2017 Hawai‘i College Guide
(Sponsored) Application to Acceptance: Choose the best fit, find financial aid options, plan campus visits and more with this complete resource. Plus current students share firsthand knowledge on financial aid.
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Ready, Set, College
HONOLULU Magazine's annual guide to navigating the road to college.
Time flies when you’re parenting, and it seems like we go from talking about the Tooth Fairy one minute to having serious conversations about college the next. The opportunities provided by higher education—economic, social and psychological—are enormous, but the task of finding the right school can feel just as huge. Soaring tuition costs have raised the stakes, and there’s a lot more college pressure on young people than there was just a few decades ago. But with research, patience and organization, you can definitely come up with a strategy that works for your family.
“Try to visit a school, even if it’s just UH,” says Mō‘ili‘ili resident Pamela Funai, who is in the midst of a college search process for the second time. “Just so you know what a college looks like. What kind of things are important to you for an environment? If you want a big school in a big city, or a small school in a big city, it narrows it down.”
Her son, Thomas Ikeda, is a junior at the University of British Columbia at Vancouver. “The program they have—a forestry program—is perfect for him,” says Funai. “I mean, they have a farm on campus.”
Funai’s daughter, Madeline Ikeda, is a senior at ‘Iolani School. “She’s a softball player, so we’re doing the athletic route,” says Funai. “We’re learning it’s a very different process. She’s looking at smaller private schools on the East Coast. We visited Arizona, and she realized she didn’t want to be in the desert. That ruled out most of the West Coast schools she was looking at.”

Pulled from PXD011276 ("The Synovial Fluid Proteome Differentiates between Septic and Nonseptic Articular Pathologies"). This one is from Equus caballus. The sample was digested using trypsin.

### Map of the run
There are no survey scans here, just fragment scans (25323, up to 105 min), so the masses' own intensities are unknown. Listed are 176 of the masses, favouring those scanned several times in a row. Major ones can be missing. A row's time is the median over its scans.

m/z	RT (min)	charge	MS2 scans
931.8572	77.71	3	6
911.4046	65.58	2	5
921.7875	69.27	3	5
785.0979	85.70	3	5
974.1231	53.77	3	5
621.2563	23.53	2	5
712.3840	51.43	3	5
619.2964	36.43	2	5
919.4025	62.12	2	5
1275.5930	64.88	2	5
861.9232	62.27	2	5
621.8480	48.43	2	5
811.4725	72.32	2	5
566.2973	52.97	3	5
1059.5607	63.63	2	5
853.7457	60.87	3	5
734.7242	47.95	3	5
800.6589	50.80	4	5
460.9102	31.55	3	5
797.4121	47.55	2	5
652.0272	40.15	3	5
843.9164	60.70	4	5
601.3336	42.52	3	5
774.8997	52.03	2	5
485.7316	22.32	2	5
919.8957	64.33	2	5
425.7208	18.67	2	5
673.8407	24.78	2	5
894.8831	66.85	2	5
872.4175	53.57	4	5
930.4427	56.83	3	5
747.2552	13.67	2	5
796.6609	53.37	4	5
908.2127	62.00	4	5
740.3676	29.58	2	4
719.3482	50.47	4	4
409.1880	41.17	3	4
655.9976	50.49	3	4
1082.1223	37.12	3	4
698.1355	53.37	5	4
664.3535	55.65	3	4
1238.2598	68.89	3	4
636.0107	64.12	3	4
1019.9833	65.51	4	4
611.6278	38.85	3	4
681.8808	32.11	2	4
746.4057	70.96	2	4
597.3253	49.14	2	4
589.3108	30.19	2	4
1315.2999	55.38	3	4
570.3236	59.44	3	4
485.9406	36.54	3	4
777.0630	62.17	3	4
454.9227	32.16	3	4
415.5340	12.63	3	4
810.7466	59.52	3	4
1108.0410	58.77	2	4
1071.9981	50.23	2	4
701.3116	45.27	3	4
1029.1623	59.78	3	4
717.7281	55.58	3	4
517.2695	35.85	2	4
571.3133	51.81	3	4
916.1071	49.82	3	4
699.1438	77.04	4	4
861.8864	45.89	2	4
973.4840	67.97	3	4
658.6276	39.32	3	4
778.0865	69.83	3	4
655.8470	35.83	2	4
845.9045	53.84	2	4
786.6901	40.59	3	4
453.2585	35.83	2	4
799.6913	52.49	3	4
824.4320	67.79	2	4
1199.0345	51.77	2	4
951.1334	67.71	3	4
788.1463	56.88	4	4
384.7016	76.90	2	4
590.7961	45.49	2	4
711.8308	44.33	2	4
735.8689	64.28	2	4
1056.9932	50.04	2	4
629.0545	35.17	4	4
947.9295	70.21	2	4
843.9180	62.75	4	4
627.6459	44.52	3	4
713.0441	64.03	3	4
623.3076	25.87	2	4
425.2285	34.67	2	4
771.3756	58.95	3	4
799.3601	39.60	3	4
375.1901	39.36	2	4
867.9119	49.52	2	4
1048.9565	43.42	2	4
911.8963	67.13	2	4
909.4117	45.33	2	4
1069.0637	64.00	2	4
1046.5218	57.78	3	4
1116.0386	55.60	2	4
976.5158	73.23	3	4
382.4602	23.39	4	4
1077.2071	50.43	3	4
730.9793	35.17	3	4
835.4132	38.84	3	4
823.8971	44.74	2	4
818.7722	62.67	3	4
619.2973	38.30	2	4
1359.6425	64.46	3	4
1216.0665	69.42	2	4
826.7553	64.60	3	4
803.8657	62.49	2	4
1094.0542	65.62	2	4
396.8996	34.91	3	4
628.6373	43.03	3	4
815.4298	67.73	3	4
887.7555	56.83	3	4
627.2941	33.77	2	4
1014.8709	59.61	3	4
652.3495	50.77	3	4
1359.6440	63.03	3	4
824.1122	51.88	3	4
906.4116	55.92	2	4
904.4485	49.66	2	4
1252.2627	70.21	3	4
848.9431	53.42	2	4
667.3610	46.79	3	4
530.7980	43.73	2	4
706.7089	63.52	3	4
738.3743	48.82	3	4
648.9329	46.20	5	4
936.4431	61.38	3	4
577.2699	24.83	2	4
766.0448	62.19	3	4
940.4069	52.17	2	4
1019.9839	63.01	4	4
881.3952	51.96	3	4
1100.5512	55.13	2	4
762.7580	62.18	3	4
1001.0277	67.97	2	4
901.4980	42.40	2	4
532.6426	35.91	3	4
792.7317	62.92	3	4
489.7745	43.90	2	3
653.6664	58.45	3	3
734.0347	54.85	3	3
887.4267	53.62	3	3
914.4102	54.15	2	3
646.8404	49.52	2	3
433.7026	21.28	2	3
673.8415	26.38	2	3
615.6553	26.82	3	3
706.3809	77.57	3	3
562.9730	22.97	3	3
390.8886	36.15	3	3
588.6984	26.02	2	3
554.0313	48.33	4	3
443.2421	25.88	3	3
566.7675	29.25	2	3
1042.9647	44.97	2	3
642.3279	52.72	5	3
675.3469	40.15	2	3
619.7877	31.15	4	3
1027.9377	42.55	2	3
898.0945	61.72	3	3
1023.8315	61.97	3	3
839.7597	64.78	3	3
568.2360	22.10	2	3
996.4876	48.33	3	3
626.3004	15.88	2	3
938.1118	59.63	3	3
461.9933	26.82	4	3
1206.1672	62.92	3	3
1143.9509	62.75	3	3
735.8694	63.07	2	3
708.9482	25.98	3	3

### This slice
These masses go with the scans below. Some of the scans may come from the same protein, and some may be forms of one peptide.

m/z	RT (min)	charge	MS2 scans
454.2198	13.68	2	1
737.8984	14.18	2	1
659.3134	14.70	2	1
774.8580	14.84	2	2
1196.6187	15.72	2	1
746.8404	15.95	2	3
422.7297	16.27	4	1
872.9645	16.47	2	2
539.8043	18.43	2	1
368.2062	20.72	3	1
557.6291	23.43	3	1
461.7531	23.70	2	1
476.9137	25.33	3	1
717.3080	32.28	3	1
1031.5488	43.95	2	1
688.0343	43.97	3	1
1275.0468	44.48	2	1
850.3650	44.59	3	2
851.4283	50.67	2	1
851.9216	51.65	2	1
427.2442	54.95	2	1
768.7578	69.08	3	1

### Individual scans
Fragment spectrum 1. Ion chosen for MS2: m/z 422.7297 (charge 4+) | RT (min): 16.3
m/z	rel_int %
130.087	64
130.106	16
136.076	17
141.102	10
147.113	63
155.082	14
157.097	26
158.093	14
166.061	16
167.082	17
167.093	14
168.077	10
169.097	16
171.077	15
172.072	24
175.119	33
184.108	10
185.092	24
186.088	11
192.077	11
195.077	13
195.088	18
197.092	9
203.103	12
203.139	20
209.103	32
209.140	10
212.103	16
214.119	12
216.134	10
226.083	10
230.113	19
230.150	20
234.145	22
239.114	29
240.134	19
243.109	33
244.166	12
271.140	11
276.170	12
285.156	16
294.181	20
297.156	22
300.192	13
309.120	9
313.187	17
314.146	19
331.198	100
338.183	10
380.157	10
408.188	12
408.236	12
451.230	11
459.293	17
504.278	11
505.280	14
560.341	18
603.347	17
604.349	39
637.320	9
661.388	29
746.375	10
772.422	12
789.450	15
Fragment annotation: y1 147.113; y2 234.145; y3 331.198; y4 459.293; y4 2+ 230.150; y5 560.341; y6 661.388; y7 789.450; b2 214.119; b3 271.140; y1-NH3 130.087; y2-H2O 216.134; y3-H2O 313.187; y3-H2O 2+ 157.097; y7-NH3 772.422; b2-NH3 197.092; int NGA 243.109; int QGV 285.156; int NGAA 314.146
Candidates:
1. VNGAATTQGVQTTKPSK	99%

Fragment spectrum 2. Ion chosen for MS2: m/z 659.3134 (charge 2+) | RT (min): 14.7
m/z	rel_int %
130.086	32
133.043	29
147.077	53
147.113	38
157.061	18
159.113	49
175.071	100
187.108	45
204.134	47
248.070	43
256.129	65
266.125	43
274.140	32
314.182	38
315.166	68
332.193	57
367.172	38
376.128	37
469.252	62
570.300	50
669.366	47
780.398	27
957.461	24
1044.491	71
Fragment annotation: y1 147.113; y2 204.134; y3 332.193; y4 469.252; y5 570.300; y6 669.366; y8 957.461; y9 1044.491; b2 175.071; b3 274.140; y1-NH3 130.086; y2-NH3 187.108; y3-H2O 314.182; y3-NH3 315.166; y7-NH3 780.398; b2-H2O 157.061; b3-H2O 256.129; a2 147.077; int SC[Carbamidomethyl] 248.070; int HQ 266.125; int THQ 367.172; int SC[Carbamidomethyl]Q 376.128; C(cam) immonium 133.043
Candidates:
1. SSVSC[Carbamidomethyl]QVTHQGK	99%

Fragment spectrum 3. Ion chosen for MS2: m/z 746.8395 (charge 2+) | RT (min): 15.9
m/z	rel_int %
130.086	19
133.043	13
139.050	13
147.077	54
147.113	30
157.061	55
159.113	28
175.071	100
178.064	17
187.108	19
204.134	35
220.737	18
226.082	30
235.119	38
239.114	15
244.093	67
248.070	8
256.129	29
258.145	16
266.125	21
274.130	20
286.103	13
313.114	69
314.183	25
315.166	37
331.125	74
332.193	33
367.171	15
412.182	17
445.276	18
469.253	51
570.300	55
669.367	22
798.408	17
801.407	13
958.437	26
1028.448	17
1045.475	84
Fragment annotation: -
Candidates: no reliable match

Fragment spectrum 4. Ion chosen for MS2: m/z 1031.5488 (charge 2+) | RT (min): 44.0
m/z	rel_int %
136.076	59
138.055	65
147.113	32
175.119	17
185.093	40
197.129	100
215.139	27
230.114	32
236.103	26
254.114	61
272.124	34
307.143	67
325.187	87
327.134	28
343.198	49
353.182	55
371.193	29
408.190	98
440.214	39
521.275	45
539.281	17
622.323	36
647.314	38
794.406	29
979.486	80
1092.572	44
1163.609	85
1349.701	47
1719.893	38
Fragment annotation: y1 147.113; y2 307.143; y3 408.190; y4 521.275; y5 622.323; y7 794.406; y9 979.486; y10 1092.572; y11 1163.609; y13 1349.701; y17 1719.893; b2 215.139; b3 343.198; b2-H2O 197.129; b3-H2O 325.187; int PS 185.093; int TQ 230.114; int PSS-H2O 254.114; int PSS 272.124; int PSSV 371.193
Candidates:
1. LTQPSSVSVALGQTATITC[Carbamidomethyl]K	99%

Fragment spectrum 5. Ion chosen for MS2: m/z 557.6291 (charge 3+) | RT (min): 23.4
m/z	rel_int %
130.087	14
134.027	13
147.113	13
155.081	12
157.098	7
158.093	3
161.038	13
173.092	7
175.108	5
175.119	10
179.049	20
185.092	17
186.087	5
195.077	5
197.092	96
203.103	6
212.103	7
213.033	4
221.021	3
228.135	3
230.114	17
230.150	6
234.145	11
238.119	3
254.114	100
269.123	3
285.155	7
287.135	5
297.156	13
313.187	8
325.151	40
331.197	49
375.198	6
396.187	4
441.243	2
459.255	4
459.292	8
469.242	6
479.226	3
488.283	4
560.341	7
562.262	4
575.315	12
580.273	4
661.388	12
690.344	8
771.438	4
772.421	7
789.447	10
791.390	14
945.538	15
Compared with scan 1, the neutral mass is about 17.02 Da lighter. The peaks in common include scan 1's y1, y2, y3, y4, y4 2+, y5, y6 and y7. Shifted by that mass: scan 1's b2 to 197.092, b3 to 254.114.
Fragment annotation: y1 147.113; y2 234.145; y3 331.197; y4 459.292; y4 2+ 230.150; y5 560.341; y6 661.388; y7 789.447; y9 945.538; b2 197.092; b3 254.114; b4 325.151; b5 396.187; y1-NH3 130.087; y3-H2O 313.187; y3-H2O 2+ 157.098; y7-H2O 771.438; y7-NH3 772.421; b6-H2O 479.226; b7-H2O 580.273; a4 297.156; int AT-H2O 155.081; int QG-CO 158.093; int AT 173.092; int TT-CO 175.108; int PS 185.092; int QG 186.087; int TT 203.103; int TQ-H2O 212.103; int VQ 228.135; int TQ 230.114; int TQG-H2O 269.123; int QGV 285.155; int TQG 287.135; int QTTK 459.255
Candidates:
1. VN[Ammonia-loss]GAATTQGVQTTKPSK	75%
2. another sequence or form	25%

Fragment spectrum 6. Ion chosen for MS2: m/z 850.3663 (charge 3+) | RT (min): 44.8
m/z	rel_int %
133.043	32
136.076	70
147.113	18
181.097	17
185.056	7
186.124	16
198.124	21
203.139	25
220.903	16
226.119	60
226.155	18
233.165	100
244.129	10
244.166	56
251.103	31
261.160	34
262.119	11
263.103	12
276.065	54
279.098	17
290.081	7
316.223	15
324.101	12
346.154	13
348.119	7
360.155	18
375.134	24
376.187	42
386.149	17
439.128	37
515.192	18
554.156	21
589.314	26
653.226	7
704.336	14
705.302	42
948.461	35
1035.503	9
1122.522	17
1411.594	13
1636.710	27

Funai and her family have learned the importance of being proactive during a college search. Bits of advice from a veteran? Complete essays and scholarship applications the summer before senior year. Visit colleges during vacations or on trips with a team, even if you don’t want to go to school there. Visiting colleges in different areas has given her children the chance to get a feel for what environment they are looking for. “You’re going to be there for so many years, so you have to be comfortable,” says Funai.
According to Jeff Fuller, Director of Student Recruitment, University of Houston, students are applying to an average of six to eight schools. “About 10 percent of universities in the country are the most selective. That’s only about 300 colleges. There are colleges all around the country looking to add to diversity, both ethnic and geographical.”
The key is to start early with your strategy, around the freshman year of high school. “Encourage your child to do what they love, but to also give back with that talent or gift,” says Donna Finley, who has a private college counseling practice in San Diego. “Maybe your child is great at soccer and she or he can give classes to underprivileged kids. It’s not always about the résumé. It’s about being a good human being. And hopefully the side effect is finding a good school and something they want to study.”